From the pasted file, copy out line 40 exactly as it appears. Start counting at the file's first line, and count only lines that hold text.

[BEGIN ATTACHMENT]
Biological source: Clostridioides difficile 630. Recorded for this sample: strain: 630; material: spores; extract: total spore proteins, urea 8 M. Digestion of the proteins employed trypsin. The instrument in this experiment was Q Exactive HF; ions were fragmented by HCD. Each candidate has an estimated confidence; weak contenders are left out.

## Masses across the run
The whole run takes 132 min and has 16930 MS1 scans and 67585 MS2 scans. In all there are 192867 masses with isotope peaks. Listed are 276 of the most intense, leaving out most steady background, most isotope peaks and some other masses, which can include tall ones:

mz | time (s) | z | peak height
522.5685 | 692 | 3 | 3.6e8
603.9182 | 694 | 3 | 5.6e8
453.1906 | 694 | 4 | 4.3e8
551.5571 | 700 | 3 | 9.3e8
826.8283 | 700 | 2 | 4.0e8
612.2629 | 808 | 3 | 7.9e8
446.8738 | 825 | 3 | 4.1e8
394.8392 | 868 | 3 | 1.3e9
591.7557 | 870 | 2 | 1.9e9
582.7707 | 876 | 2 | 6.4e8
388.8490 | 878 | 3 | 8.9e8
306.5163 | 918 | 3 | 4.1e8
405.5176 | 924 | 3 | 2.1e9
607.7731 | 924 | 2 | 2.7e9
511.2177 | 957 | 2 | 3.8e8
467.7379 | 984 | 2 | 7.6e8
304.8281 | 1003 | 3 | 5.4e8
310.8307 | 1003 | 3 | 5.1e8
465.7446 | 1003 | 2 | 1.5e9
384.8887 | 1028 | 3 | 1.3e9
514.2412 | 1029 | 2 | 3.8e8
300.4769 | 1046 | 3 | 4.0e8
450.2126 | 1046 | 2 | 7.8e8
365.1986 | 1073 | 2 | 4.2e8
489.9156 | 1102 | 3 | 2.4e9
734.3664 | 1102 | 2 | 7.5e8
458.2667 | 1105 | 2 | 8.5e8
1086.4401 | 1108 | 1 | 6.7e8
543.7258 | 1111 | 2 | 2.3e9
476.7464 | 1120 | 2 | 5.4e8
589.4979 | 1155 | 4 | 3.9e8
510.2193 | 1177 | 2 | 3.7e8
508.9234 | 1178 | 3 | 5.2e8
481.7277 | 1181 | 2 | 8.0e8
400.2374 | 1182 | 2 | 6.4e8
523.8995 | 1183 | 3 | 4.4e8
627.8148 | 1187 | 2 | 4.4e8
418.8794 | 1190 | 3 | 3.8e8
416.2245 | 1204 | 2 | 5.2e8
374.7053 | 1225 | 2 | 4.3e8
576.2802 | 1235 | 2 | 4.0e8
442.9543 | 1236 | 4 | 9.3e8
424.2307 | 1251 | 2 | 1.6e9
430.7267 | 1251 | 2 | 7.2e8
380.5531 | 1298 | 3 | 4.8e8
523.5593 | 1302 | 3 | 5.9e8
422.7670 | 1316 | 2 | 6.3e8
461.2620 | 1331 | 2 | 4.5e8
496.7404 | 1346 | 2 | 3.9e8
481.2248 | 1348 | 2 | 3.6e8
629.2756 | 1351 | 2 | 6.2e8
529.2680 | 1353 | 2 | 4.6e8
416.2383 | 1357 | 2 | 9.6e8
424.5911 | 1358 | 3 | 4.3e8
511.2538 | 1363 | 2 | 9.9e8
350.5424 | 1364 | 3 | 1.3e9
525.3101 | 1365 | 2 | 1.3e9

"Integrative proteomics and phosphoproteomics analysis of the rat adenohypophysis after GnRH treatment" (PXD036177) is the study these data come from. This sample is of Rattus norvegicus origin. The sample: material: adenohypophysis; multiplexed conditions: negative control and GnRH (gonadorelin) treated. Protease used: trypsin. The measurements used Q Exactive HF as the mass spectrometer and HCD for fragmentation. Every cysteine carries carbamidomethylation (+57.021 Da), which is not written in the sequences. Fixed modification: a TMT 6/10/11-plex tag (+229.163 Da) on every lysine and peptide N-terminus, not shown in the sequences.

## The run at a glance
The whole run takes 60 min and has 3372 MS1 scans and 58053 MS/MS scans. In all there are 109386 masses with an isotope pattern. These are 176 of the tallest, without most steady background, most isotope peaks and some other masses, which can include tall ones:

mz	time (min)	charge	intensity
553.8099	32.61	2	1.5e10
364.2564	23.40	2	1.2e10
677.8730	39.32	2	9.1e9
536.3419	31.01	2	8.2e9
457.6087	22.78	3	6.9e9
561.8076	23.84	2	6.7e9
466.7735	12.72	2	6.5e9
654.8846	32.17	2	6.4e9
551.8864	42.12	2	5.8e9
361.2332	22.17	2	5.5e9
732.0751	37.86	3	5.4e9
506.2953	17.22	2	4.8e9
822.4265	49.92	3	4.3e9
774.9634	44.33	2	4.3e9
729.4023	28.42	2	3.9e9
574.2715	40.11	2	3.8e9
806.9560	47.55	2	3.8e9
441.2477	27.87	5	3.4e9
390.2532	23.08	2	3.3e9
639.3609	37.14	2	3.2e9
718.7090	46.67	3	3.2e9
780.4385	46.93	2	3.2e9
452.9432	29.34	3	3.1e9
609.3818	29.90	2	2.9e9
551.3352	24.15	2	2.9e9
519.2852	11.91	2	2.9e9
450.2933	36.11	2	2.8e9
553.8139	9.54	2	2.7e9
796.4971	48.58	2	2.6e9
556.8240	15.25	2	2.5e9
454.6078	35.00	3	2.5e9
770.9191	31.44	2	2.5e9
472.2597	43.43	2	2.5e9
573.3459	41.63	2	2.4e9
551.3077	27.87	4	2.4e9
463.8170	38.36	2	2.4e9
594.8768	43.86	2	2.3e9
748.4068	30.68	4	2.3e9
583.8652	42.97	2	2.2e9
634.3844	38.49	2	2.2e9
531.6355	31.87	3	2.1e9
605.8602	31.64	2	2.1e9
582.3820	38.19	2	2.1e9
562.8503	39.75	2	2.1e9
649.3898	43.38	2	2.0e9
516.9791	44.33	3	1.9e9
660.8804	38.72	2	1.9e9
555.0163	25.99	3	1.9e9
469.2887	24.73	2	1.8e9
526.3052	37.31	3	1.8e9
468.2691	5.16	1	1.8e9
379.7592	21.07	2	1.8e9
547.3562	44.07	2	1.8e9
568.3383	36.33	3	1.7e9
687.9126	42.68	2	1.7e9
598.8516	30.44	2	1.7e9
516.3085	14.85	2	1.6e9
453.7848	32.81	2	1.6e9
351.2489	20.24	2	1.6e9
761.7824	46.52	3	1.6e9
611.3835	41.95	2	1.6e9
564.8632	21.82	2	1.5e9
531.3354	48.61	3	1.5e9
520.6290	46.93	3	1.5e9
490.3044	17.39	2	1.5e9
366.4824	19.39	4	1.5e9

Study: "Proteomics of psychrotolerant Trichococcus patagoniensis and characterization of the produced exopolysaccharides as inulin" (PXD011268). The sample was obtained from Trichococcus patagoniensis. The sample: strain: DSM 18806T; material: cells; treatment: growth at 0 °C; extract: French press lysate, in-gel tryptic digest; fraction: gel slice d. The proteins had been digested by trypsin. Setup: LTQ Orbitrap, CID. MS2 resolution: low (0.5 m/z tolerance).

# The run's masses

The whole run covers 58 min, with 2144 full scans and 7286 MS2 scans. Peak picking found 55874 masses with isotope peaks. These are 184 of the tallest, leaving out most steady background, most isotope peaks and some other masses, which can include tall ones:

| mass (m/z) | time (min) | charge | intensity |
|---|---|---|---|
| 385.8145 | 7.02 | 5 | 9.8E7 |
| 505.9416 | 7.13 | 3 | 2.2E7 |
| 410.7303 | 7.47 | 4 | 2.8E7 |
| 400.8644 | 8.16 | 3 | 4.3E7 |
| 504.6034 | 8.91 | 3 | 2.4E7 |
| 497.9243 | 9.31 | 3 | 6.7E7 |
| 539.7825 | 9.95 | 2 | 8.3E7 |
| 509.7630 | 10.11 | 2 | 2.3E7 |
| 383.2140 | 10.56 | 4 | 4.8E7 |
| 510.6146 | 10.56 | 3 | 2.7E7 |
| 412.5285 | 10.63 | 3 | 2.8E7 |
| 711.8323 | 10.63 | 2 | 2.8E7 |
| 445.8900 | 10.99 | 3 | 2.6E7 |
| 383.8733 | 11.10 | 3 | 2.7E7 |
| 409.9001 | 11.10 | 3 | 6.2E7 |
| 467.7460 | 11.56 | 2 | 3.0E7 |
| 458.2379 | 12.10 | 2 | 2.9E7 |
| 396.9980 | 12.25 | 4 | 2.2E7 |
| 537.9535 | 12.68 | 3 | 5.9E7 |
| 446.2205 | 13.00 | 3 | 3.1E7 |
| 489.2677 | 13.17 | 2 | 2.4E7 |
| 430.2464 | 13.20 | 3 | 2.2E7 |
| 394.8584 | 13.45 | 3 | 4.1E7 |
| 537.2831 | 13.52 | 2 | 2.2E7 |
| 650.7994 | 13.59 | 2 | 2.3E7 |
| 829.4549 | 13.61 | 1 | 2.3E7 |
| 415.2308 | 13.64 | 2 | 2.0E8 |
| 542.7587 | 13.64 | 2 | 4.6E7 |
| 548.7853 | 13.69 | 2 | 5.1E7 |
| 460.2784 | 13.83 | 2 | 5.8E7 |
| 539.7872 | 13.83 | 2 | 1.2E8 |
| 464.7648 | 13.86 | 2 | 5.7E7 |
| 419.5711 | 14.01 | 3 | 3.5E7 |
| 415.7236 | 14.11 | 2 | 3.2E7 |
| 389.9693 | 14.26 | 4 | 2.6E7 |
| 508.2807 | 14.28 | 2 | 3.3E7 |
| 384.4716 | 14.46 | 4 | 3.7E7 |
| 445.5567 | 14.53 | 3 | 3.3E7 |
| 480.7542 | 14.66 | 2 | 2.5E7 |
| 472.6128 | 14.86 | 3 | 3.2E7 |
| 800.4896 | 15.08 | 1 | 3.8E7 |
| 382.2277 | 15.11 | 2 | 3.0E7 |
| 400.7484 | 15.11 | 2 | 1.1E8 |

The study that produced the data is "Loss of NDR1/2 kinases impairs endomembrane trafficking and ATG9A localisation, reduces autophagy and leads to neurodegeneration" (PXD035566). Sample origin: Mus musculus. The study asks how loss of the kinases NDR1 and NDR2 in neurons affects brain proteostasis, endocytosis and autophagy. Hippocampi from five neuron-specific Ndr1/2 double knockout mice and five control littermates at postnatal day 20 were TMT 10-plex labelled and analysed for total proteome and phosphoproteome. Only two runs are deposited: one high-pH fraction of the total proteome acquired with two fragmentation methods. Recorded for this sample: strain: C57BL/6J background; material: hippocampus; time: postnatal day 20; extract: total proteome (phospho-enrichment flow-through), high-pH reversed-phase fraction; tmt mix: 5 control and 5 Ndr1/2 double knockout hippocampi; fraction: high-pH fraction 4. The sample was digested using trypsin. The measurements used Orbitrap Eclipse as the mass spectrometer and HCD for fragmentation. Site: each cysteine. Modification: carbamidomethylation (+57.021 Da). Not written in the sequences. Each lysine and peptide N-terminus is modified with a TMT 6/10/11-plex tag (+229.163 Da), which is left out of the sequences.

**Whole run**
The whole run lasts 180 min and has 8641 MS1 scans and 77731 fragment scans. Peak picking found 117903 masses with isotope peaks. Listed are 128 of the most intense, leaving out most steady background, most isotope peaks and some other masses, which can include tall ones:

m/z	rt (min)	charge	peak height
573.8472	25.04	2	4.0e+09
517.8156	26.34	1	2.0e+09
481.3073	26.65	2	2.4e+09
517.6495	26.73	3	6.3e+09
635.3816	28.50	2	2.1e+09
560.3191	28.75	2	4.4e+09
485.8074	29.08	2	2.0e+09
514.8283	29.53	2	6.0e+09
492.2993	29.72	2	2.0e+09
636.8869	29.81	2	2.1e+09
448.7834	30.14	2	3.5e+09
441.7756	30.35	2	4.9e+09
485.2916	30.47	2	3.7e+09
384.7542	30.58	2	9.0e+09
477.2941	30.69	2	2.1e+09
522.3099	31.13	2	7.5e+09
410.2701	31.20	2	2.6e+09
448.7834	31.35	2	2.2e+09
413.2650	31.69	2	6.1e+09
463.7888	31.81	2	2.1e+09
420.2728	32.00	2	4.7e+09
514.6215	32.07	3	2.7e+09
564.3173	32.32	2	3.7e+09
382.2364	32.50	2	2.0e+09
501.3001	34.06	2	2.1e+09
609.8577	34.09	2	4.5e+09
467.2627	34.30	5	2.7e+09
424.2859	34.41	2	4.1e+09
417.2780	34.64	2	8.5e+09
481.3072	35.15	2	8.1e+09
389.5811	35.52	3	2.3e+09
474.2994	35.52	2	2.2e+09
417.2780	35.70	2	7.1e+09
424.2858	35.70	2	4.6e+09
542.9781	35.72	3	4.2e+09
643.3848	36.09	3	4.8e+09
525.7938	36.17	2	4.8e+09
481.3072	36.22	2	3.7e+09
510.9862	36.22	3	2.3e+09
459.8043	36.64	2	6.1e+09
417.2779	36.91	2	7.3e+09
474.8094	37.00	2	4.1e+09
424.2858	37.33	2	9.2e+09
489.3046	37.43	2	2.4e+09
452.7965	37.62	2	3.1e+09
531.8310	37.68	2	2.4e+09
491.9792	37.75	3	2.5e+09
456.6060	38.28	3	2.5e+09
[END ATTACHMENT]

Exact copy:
523.8995 | 1183 | 3 | 4.4e8